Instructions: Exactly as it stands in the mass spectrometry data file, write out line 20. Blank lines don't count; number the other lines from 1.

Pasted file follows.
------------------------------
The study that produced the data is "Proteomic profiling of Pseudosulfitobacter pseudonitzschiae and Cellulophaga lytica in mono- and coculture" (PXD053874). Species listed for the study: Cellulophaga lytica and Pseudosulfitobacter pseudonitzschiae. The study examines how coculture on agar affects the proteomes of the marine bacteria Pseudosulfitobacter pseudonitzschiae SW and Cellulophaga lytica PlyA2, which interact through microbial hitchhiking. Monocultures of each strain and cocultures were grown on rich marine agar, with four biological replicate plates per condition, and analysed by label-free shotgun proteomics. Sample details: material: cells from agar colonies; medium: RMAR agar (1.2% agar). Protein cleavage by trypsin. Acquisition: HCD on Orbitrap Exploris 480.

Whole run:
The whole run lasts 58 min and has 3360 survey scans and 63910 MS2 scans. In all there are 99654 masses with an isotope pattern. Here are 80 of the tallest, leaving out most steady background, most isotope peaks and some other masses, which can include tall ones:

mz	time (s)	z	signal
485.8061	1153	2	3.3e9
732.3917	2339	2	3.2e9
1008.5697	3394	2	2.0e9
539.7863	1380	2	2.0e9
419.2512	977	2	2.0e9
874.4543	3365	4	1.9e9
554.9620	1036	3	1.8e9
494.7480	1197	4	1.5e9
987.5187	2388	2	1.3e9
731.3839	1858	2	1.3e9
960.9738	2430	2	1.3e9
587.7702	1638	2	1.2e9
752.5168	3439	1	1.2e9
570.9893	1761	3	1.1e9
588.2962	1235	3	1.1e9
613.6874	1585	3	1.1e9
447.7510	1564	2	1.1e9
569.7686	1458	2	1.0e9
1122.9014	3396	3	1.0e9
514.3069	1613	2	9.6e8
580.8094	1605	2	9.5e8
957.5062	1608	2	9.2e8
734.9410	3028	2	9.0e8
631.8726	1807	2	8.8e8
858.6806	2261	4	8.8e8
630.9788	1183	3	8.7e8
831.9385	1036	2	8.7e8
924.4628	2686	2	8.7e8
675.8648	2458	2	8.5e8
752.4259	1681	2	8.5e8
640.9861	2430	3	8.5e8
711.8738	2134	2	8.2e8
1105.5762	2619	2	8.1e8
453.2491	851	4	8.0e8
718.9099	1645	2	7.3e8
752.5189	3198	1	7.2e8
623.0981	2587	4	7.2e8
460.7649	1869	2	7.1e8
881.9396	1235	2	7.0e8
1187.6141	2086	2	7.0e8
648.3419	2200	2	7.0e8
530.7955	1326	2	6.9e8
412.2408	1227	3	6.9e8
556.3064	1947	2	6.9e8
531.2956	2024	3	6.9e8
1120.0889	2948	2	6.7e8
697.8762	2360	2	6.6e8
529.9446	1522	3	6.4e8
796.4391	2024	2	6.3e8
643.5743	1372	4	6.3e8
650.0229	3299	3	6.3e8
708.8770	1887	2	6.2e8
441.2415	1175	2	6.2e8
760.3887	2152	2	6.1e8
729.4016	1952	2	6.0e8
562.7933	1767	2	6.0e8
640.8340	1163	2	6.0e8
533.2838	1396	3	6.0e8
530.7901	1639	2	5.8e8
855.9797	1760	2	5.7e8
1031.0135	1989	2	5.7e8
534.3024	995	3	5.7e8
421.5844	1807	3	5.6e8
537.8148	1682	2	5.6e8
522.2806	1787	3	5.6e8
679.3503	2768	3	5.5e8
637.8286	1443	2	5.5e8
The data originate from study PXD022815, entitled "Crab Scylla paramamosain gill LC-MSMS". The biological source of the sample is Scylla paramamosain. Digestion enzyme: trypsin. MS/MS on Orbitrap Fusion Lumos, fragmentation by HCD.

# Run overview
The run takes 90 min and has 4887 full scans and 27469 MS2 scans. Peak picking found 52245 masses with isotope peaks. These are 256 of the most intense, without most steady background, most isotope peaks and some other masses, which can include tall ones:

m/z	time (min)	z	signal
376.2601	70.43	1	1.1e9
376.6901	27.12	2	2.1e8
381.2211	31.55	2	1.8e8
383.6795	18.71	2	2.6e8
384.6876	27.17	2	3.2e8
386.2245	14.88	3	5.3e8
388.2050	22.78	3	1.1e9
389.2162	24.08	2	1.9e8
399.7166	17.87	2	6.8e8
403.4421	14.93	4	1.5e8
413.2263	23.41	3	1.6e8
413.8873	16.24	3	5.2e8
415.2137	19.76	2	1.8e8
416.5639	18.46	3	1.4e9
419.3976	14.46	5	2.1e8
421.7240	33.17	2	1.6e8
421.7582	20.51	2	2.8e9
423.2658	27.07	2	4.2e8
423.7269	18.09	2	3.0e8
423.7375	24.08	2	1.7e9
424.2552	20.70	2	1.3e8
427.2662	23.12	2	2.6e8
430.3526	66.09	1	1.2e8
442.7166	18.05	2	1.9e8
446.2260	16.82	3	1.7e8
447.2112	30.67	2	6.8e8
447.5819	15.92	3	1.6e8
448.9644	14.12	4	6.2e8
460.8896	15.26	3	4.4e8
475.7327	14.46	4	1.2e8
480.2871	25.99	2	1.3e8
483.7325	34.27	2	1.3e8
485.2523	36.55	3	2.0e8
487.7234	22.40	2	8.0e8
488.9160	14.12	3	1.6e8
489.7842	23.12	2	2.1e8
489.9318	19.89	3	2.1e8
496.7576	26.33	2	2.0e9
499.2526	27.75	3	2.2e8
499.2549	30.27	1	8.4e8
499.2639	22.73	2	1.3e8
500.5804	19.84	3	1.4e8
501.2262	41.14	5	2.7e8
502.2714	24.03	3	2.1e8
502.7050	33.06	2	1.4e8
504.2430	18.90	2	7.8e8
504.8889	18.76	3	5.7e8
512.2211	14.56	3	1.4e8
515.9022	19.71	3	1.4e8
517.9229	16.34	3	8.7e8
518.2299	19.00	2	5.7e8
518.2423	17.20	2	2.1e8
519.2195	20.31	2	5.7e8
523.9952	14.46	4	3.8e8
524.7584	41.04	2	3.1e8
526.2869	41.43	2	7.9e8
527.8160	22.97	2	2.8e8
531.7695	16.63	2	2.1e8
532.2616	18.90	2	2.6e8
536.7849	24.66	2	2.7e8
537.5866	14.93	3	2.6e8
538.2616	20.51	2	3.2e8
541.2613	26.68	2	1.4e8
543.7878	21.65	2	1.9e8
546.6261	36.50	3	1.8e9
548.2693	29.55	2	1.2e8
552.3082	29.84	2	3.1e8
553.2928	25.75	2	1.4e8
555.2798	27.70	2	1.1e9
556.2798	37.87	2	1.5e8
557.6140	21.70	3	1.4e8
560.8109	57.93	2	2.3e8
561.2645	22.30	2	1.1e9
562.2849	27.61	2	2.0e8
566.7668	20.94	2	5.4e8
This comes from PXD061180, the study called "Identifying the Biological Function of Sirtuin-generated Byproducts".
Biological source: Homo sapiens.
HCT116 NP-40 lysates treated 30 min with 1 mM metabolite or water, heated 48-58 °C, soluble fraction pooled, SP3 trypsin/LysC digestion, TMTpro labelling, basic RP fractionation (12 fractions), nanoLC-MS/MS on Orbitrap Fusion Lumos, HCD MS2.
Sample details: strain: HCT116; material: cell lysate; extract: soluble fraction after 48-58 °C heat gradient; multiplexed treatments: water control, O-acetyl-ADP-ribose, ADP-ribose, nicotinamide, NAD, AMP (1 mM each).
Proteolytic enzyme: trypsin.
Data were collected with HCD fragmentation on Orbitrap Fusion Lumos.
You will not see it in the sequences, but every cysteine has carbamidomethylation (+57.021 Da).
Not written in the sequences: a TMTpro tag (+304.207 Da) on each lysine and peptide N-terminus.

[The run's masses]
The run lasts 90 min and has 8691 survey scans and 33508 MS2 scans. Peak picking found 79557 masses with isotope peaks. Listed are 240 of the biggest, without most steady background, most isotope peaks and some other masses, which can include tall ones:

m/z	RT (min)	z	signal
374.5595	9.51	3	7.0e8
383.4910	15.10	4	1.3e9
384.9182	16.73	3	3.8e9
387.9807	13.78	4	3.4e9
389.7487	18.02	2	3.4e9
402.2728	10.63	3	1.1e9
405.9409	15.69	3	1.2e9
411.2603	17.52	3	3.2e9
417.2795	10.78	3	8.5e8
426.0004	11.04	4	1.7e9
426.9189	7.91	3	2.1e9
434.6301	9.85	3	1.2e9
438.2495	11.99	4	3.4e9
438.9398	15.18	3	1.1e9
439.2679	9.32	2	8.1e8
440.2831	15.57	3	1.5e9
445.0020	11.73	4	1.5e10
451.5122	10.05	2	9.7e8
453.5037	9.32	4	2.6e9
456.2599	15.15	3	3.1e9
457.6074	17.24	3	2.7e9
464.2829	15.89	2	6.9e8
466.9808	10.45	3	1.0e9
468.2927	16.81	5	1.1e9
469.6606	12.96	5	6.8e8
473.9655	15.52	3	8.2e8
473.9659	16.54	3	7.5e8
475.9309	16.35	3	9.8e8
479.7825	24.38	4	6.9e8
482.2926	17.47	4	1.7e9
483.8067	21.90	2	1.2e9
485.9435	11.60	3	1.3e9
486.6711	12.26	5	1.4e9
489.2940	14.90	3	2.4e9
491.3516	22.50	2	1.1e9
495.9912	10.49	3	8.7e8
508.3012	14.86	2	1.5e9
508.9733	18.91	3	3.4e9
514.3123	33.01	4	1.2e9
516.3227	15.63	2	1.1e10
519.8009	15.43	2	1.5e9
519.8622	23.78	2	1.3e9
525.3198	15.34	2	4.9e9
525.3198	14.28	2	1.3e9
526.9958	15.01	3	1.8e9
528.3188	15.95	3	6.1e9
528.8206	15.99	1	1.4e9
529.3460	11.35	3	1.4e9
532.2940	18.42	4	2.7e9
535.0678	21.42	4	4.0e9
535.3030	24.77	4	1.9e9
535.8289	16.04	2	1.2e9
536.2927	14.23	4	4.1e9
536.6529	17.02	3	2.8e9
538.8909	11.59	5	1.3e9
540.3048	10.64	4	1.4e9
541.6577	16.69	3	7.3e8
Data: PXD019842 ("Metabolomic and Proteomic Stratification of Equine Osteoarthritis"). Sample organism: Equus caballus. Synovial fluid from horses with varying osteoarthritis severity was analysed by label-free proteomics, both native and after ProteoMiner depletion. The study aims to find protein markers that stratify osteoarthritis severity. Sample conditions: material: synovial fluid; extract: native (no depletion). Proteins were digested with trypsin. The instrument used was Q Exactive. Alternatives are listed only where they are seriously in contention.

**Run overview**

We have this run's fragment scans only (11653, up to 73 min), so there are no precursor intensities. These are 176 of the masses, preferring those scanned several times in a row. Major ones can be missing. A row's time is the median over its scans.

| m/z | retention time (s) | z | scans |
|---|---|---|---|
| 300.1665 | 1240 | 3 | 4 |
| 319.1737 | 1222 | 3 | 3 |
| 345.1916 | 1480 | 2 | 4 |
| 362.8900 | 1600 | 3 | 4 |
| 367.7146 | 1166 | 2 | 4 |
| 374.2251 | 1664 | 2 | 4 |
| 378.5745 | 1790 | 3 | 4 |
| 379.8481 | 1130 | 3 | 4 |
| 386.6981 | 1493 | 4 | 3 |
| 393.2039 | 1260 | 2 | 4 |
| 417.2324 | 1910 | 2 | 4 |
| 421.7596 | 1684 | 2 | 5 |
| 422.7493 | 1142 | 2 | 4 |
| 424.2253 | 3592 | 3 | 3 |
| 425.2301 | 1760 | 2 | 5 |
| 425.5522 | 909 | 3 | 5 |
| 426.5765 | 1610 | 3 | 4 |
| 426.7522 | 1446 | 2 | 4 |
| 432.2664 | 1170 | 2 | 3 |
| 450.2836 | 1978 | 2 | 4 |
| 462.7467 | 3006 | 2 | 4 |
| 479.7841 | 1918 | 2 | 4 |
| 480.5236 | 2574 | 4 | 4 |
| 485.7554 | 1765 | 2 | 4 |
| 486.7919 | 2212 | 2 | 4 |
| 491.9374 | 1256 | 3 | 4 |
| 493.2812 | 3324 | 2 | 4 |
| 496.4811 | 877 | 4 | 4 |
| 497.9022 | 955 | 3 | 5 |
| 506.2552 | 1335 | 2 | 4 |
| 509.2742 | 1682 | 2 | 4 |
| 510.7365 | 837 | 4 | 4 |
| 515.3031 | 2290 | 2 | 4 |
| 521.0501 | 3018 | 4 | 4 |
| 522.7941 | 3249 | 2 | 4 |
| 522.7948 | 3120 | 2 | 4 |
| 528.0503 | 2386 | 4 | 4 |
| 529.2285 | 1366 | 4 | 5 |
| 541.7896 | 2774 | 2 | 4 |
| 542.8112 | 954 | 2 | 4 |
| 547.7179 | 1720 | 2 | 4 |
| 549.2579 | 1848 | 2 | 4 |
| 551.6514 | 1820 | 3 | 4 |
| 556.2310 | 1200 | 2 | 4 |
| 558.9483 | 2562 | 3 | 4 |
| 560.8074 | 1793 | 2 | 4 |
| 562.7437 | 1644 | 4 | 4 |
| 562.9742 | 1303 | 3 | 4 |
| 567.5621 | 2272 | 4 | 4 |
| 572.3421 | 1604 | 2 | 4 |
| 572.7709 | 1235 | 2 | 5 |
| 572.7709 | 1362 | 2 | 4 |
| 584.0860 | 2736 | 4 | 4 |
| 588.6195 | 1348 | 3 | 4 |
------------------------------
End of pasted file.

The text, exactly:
613.6874	1585	3	1.1e9